Anatomical abnormalities in the coronary circulation
In addition to evidence-based management of obstructive atherosclerotic CAD,4 other structural coronary problems (including anomalous coronary vessels, coronary artery fistula, certain coronary artery bridges or aneurysms) should be considered.
Coronary microvascular disease may reflect anatomical abnormalities including microvascular remodelling (ie, reductions in capillary luminal size) and number (ie, rarefaction), and therefore increased microvascular resistance to myocardial blood flow (Poiseuille’s law). Angina may result from systemic disorders, such as hypertension, or myocardial pathology such as hypertrophic cardiomyopathy, which involves remodelling of intramural coronary arterioles, vascular rarefaction and perivascular fibrosis.11
In vivo, the diagnosis of anatomical changes in coronary small vessels is challenging. Yamamoto et al 12 performed endomyocardial biopsy in 11 patients with angina and no angiographic obstructive CAD, and demonstrated cardiomyocyte hypertrophy and replacement fibrosis compared with a control population. Osamichi et al 13 undertook endomyocardial biopsy in 24 patients with MVA and demonstrated smooth muscle cell hypertrophy and narrowed microvasculature due to basement membrane thickening. In contrast, Richardson et al 14 performed endomyocardial biopsy in seven patients with invasively diagnosed MVA and found no significant morphological abnormality.
Functional microvascular abnormalities
Functional abnormalities of the epicardial arteries and microvessels relate to (1) enhanced vasoconstriction, (2) impaired vasodilation secondary to endothelium-independent or endothelium-dependent mechanisms, or (3) a combination of these problems. Disorders of coronary vasomotion include epicardial and/or microvascular coronary spasm, impaired coronary artery vasorelaxation and endothelial dysfunction-related reduced myocardial blood flow.15 Various vasoactive substances maybe implicated. For example, endothelin-1 (ET-1) concentrations are elevated in patients with primary CMD; in 1034 patients who underwent stress positron emission tomography (PET) imaging for the investigation of angina, Johnson et al 16 identified abnormal diffuse heterogeneous myocardial perfusion that was associated with CMD. In an animal model, this abnormal perfusion pattern was recreated using intracoronary infusions of ET-1, implying that ET-1 contributes to abnormal vasoconstriction in patients with CMD.17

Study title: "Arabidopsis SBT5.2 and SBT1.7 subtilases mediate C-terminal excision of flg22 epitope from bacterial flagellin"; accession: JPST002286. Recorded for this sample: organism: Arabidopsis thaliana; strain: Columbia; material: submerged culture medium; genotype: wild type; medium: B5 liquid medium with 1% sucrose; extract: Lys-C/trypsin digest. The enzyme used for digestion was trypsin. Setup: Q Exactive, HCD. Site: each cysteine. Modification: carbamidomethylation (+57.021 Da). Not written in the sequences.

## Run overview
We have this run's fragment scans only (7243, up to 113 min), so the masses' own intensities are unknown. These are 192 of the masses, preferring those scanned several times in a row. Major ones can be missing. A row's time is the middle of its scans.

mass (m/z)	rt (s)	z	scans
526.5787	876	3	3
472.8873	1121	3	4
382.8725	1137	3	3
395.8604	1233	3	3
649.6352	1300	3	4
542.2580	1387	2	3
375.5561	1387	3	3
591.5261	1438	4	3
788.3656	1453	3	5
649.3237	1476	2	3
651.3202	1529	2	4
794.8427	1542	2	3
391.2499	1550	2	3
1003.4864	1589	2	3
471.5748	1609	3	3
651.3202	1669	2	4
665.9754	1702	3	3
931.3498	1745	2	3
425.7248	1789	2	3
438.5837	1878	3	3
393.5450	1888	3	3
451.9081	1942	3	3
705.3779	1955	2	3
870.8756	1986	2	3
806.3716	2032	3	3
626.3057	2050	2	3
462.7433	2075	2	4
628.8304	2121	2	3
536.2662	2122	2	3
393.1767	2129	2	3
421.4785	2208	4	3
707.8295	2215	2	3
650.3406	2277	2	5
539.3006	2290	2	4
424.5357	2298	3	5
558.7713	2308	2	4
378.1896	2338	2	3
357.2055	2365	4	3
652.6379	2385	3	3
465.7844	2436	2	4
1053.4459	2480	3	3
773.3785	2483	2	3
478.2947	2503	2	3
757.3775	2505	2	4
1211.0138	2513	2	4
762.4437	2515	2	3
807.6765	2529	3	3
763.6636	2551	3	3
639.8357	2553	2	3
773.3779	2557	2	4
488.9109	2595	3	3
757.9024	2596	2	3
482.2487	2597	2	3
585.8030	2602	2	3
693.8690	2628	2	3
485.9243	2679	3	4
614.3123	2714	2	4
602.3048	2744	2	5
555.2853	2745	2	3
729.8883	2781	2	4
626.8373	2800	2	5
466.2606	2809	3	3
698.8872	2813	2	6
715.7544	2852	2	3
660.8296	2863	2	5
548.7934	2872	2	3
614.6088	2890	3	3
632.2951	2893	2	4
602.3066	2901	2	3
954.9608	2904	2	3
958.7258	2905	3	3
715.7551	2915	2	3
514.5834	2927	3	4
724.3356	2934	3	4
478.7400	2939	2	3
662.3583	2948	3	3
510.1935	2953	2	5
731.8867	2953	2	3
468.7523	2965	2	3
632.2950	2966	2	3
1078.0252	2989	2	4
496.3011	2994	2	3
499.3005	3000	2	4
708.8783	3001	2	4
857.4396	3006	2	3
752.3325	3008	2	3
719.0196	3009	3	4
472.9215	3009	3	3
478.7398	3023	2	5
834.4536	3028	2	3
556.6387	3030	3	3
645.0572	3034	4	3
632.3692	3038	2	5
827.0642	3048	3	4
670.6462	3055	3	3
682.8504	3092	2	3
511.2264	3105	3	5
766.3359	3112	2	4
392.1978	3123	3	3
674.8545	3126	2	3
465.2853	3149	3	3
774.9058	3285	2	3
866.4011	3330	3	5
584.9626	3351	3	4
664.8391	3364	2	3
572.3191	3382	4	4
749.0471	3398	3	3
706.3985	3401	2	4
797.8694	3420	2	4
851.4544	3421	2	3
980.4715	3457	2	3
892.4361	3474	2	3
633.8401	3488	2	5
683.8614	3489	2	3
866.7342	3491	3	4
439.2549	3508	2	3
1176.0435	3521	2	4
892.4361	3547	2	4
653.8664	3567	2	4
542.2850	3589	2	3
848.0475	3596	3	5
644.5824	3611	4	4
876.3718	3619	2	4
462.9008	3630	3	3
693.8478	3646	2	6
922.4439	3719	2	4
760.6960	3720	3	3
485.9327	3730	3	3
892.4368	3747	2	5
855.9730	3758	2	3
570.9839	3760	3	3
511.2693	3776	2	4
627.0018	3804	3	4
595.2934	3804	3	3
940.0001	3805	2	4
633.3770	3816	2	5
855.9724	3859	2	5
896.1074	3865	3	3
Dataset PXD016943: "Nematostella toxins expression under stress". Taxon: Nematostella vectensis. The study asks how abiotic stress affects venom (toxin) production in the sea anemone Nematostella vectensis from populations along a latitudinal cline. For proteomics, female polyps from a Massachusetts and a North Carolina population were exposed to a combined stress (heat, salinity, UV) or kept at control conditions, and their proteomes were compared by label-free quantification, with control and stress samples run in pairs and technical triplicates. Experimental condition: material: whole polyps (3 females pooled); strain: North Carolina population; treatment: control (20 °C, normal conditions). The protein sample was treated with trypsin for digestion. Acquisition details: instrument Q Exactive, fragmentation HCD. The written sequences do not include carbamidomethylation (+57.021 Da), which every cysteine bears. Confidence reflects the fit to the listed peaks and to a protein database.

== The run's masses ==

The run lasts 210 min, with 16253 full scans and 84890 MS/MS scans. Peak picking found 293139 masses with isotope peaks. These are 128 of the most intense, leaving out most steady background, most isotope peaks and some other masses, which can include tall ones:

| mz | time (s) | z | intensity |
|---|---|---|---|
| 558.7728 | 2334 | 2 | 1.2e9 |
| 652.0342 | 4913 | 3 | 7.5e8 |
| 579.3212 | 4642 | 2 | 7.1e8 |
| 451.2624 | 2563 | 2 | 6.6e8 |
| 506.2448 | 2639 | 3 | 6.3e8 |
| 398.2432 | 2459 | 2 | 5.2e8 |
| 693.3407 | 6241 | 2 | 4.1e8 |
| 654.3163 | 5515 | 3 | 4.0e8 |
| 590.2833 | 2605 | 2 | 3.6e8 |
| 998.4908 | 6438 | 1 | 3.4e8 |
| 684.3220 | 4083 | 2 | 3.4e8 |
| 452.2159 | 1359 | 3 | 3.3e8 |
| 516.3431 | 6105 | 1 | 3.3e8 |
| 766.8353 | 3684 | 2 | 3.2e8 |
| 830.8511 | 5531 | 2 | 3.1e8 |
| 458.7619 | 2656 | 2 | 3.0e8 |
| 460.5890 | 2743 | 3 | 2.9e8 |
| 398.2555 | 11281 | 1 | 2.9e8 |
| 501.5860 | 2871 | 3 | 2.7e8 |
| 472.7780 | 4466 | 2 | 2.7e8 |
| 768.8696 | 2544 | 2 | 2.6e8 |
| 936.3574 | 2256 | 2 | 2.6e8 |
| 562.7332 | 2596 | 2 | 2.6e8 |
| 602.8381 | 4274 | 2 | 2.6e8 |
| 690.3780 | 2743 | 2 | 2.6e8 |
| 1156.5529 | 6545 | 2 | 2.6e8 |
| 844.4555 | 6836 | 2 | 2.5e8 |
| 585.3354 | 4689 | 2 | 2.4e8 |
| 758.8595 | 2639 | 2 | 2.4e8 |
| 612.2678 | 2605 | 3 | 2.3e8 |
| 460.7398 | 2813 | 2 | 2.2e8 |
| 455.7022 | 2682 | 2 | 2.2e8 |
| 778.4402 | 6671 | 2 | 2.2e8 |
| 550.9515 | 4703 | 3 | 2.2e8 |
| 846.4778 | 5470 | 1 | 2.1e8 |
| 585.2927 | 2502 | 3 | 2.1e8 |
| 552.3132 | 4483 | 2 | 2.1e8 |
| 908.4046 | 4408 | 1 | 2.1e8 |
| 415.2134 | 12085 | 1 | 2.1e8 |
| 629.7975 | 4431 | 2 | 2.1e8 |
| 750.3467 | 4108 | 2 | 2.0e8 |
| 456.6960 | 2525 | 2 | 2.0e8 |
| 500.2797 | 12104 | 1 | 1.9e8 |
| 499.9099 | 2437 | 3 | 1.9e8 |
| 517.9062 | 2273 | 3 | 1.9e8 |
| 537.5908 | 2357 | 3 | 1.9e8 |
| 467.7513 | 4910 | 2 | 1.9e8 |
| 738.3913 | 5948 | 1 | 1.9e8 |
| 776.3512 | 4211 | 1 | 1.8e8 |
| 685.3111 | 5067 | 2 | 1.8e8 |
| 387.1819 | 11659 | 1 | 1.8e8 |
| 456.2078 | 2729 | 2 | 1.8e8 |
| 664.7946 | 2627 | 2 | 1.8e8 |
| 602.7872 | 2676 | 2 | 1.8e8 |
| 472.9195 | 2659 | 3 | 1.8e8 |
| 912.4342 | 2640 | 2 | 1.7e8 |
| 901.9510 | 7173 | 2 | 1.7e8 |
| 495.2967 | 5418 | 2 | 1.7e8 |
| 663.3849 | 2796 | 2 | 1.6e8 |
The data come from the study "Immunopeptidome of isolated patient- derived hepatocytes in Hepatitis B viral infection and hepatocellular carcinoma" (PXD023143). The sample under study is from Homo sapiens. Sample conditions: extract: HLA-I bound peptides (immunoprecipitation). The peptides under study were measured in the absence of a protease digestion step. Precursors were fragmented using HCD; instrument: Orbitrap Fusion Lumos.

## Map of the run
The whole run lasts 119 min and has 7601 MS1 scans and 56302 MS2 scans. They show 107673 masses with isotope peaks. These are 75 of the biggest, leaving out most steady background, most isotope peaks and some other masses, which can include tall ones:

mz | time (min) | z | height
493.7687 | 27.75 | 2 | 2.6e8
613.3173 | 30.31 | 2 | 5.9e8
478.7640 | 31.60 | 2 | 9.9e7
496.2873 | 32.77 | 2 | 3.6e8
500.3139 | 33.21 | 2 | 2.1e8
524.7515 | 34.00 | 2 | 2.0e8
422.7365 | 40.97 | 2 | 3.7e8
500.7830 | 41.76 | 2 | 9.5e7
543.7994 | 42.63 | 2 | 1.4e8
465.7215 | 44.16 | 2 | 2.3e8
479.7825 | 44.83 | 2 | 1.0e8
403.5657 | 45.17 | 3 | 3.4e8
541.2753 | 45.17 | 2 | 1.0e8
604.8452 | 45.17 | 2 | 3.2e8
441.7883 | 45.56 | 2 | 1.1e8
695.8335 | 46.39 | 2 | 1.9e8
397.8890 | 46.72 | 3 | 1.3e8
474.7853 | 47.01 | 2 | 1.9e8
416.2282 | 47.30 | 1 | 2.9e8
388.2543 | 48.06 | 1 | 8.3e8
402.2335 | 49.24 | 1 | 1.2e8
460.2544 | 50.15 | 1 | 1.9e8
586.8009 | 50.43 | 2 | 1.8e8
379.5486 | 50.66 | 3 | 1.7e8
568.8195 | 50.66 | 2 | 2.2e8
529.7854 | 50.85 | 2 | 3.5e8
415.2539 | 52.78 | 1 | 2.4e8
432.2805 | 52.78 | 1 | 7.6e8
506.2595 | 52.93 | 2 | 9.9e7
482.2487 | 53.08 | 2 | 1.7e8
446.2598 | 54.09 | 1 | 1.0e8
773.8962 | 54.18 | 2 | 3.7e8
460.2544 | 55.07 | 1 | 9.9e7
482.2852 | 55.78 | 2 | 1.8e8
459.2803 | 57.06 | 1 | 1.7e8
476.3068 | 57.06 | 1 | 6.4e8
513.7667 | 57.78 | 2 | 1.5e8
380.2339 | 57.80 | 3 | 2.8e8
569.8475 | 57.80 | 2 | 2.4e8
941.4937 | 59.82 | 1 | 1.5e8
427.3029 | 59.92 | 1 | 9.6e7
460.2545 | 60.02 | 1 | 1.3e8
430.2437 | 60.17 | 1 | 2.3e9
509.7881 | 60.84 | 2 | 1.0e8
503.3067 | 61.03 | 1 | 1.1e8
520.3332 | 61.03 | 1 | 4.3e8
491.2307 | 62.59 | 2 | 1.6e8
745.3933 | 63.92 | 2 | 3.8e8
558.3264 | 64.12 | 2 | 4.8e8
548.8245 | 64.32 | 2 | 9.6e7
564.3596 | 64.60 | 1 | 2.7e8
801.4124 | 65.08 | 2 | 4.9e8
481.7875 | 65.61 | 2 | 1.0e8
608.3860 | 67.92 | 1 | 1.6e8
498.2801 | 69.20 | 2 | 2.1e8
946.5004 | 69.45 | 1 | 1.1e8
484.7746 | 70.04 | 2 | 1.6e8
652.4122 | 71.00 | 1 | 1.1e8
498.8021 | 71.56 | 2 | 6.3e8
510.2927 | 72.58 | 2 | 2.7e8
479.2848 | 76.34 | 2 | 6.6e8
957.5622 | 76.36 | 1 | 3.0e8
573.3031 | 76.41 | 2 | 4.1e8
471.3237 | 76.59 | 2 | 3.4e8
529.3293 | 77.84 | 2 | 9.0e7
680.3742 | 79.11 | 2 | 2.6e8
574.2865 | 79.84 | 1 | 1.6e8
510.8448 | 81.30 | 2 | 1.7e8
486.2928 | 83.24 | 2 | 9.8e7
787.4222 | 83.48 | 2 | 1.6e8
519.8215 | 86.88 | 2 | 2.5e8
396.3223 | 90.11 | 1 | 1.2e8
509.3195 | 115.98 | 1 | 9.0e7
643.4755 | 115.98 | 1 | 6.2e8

The coronary endothelium regulates vascular tone and myocardial blood flow via nitric oxide (NO)-dependent mechanisms.10 Abnormal vasoconstrictive responses to acetylcholine infusion, consistent with impaired endothelial function, occur in patients with angina and non-obstructive epicardial CAD.15 Abnormal endothelium-independent vasodilator function may involve resistance to NO, adenosine and prostacyclin.18
Angina-myocardial ischaemia discordance and propensity to ischaemia
The ‘ischaemic threshold’ (the heart rate–blood pressure product at the onset of angina or ECG changes) differs between individuals.19 Innate variations in neurogenic vascular tone and endocrine changes (eg, menopause) dictate the propensity to vasospasm while environmental factors including cold temperature, exertion and mental stress are relevant.20